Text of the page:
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Chatfield team named one of 14 US semifinalists in global app-building challenge

Even if the students don’t go on to careers in technology, the Technovation experience is still one that’s preparing them for their futures.

Chatfield High School Technovation Team
The Chatfield High School Technovation team, from left, Lillian Hanson, Josie Koenigs, Elizabeth Schieffelbein and Ana da Silva are pictured Thursday, June 23, 2022, in Chatfield. Hanson, Koenigs and Schieffelbein will be seniors in the fall and da Silva is going into her junior year.
Joe Ahlquist / Post Bulletin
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CHATFIELD — For a group of Chatfield high school students, the team name “{App}ly Yourself” was a fitting choice.

The group of four girls is one of 14 senior-division teams from the U.S. to become semifinalists in a global app-building competition, Technovation. For their project, {App}ly Yourself created an app designed to help people live more sustainably, providing resources in a number of different ways through their app.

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The students include upcoming seniors Elizabeth Schieffelbein, Josie Koenigs and Lillian Hanson, as well as upcoming junior Ana da Silva.

“Every single one of them is incredibly involved and succeeds in every single thing that they’re in,” the team’s advisor, Jessica Hanson, said. “They are dedicated and passionate about Technovation.”

The group built the app around sustainability, calling it SustainAid. It contains information about recycling, upcycling, and composting.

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Need information on sustainable brands? The app has that for you. Want to know where to find community gardens or farmers markets? Well, the app has that too.

“That’s kind of what the app was supposed to be, accessible sustainability all in one place,” Lillian Hanson said. “We’re doing the research so the customers don’t have to.”

The app isn’t available to the public yet. They still have more work they want to do, including incorporating the suggestions they’ve received from the competition judges. For example, even though the app has a map function, it’s currently focused on the local area. They want to expand it.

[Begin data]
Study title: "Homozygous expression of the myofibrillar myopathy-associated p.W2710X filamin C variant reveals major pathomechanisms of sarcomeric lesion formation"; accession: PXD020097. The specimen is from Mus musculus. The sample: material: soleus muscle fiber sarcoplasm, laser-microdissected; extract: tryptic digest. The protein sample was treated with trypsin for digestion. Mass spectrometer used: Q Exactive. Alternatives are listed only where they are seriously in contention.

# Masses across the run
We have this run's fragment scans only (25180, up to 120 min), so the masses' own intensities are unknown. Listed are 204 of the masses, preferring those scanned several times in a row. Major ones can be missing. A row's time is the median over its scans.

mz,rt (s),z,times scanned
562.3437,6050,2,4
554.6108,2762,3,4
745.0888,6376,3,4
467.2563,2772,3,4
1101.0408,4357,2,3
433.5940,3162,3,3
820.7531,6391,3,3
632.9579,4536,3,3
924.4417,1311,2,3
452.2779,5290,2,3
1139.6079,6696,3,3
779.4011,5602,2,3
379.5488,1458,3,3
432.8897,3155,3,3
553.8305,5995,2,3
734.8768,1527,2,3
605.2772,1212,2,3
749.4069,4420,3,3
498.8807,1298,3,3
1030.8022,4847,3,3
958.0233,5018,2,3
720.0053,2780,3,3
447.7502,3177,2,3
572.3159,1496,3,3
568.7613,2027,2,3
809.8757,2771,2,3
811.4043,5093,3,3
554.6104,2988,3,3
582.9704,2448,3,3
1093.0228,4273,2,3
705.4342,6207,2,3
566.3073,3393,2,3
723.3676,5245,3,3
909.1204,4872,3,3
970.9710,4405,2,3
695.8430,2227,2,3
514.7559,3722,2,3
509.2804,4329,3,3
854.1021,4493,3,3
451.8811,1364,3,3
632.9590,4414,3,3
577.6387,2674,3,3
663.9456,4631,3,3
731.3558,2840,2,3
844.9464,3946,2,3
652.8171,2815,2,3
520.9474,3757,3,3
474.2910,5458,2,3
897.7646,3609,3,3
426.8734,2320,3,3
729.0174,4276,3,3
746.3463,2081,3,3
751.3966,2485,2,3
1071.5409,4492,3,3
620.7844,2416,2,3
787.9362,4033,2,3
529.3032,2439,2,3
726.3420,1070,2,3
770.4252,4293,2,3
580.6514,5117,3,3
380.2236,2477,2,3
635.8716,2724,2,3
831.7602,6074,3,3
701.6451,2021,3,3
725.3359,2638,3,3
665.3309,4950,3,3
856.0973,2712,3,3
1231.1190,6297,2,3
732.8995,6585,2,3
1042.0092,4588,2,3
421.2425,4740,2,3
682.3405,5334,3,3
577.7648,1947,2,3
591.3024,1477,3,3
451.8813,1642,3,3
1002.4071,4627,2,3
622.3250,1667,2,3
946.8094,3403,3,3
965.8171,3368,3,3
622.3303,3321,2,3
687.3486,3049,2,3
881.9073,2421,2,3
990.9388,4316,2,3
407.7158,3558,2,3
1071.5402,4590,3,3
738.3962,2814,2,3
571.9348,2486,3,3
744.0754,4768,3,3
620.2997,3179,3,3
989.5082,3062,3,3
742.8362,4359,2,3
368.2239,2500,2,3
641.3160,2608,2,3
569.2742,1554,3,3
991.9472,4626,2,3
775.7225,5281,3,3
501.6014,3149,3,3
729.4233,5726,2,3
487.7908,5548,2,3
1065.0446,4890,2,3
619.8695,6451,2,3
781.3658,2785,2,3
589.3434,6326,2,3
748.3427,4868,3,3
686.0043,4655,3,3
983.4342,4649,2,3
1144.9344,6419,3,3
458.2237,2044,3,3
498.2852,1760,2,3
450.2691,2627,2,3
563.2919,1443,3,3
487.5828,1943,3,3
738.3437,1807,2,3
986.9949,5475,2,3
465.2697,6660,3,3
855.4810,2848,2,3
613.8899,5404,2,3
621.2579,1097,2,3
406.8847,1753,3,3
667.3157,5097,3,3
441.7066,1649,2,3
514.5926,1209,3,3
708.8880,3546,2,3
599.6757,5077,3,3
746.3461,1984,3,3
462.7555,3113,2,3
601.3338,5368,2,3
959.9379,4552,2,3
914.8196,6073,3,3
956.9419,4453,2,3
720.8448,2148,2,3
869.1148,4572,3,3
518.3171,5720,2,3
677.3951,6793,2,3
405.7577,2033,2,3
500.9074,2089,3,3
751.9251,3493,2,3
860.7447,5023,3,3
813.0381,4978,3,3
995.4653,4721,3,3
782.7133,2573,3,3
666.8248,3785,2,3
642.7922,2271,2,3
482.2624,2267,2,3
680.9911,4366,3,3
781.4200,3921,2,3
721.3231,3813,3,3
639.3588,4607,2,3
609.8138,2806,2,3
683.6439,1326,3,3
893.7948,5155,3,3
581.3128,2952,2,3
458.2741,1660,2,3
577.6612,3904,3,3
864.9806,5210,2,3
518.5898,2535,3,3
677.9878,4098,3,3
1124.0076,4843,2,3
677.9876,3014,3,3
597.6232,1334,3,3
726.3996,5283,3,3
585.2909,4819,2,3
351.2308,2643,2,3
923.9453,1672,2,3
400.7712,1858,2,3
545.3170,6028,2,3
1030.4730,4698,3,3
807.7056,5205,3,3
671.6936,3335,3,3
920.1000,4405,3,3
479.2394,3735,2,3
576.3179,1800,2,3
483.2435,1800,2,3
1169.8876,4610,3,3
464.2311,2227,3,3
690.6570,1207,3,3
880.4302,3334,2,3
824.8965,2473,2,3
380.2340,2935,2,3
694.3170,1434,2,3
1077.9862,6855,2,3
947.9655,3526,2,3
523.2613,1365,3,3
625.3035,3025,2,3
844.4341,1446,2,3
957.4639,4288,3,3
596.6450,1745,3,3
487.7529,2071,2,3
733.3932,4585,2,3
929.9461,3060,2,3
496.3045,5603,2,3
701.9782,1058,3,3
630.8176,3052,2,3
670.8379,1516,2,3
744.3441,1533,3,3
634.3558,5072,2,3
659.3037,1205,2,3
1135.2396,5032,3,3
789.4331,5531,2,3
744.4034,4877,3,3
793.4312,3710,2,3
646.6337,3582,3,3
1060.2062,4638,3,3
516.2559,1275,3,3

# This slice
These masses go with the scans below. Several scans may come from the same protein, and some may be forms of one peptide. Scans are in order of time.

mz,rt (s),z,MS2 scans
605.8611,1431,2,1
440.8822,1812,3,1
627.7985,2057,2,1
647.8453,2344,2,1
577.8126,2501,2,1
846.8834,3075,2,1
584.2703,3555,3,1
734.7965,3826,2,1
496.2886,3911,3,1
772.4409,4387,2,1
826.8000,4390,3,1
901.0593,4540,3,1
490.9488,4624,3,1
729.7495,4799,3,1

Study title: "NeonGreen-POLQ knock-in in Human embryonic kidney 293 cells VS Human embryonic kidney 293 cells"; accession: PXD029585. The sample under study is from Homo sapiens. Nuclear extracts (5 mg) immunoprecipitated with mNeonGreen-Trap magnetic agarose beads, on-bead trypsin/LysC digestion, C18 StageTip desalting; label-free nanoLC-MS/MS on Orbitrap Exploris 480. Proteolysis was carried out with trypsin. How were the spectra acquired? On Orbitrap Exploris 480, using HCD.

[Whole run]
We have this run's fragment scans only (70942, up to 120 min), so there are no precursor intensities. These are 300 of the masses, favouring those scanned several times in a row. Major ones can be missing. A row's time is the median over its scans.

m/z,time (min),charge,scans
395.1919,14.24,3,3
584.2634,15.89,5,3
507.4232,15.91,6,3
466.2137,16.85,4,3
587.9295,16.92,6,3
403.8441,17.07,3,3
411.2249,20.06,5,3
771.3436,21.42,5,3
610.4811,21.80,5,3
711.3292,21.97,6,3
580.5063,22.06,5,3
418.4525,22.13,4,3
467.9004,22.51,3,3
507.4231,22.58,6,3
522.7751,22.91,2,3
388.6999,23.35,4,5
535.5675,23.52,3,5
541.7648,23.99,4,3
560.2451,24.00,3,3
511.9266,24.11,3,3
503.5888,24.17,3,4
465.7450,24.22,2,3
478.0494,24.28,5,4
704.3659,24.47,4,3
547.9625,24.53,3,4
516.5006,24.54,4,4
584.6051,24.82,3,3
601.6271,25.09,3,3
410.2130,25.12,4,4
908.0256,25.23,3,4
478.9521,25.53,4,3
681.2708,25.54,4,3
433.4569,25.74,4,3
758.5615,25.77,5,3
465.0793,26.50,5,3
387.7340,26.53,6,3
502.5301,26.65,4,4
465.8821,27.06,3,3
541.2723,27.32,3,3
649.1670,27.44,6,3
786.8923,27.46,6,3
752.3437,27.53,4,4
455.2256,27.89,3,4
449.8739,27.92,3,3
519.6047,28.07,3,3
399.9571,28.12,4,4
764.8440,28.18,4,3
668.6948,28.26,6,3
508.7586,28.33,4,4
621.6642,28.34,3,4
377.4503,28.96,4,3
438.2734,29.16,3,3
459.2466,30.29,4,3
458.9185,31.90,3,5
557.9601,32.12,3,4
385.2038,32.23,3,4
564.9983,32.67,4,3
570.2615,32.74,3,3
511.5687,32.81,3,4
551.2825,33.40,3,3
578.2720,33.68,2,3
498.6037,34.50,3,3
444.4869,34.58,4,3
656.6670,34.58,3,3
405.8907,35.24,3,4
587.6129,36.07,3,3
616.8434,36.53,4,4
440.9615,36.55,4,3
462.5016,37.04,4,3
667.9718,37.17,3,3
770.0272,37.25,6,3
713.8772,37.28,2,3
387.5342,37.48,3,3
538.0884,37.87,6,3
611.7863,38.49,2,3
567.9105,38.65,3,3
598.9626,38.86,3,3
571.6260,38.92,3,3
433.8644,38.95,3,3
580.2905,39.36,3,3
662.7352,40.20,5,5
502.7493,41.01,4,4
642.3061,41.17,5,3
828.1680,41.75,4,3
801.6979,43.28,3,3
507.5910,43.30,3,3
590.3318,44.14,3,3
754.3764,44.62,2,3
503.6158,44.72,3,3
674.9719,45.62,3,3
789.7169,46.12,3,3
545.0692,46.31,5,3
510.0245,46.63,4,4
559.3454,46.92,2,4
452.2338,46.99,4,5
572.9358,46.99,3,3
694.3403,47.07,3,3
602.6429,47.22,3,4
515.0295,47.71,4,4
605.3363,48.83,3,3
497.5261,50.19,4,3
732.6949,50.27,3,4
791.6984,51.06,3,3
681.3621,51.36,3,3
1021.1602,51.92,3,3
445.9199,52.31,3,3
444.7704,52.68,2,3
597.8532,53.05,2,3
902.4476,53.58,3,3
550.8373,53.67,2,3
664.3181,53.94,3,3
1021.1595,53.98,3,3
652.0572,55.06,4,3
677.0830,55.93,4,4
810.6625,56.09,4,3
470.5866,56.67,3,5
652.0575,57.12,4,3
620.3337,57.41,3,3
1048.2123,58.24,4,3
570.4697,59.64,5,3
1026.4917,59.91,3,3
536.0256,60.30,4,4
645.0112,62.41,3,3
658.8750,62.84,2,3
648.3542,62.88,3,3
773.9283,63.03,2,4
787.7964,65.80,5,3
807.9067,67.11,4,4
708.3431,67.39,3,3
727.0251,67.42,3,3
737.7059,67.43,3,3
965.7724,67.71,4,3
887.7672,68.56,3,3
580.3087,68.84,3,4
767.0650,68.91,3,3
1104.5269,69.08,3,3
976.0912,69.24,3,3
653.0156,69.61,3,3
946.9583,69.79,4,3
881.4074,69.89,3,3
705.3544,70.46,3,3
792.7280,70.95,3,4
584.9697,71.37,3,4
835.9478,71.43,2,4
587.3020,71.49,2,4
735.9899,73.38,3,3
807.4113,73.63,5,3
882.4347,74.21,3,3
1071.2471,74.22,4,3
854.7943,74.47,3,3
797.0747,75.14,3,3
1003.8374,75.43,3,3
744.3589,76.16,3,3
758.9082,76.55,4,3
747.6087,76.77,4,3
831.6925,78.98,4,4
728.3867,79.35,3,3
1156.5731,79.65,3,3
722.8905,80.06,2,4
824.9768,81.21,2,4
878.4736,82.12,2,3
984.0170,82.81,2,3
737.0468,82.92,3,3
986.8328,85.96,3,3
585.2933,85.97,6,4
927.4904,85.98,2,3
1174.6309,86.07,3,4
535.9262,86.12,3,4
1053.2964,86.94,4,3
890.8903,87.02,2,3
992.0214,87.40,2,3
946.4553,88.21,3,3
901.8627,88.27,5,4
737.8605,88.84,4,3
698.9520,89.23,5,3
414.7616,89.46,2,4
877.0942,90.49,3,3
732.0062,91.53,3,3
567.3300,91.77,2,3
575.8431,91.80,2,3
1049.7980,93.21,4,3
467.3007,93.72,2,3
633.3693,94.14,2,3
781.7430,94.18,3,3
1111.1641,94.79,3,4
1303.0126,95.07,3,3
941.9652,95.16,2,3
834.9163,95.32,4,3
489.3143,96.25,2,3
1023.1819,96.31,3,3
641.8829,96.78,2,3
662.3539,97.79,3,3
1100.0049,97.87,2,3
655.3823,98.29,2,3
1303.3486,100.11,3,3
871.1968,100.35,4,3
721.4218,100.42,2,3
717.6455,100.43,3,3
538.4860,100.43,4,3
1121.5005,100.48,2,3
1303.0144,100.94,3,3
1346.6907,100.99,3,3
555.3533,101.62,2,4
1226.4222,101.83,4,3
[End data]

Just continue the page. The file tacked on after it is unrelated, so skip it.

The challenge is hosted by the organization Technovation, which works to develop entrepreneurship among girls. The teams are divided into three categories, depending on their ages: beginner, junior and senior. Across all divisions, there were roughly 1,700 teams.

Even if the students don’t go on to careers in technology, the Technovation experience is still one that’s preparing them for their futures. In addition to the technical skills of coding and building the app, the challenge requires skills such as presentation and compiling a business plan.

“I think that will help with all future careers,” Koenigs said.

The other students reiterated that as well, describing the various steps they had to take to create the app.

“I think this app was very research intensive because it has so much information,” da Silva said. “We needed to find reliable sources on how to compost or on what the good sustainable brands are.”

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According to Richard Bogovich from Technovation, Rochester-area teams have had “considerable success” throughout the years of the competition. In 2015, a Kasson-Mantorville team qualified for the global finals in San Francisco. And just last year, three Rochester high school students advanced to the finals for developing an app meant to help young children prepare for surgery.

This year's Chatfield team is still waiting to find out if they can scrape their way to the finalist round. Regardless of what happens next, though, the team is thrilled to have made it as far as they have.

“Personally, I’m just glad that we’ve made it this far,” Schieffelbein said. “I’m really happy with how our team has done. Obviously it would be great to go on, but I’m just really proud of us and how far we’ve come already.”

Related Topics: EDUCATIONCHATFIELD
Jordan Shearer covers K-12 education for the Post Bulletin. A Rochester native, he graduated from Bemidji State University in 2013 before heading out to write for a small newsroom in the boonies of western Nebraska. Bringing things full circle, he returned to Rochester in 2020 just shy of a decade after leaving. Readers can reach Jordan at 507-285-7710 or jshearer@postbulletin.com.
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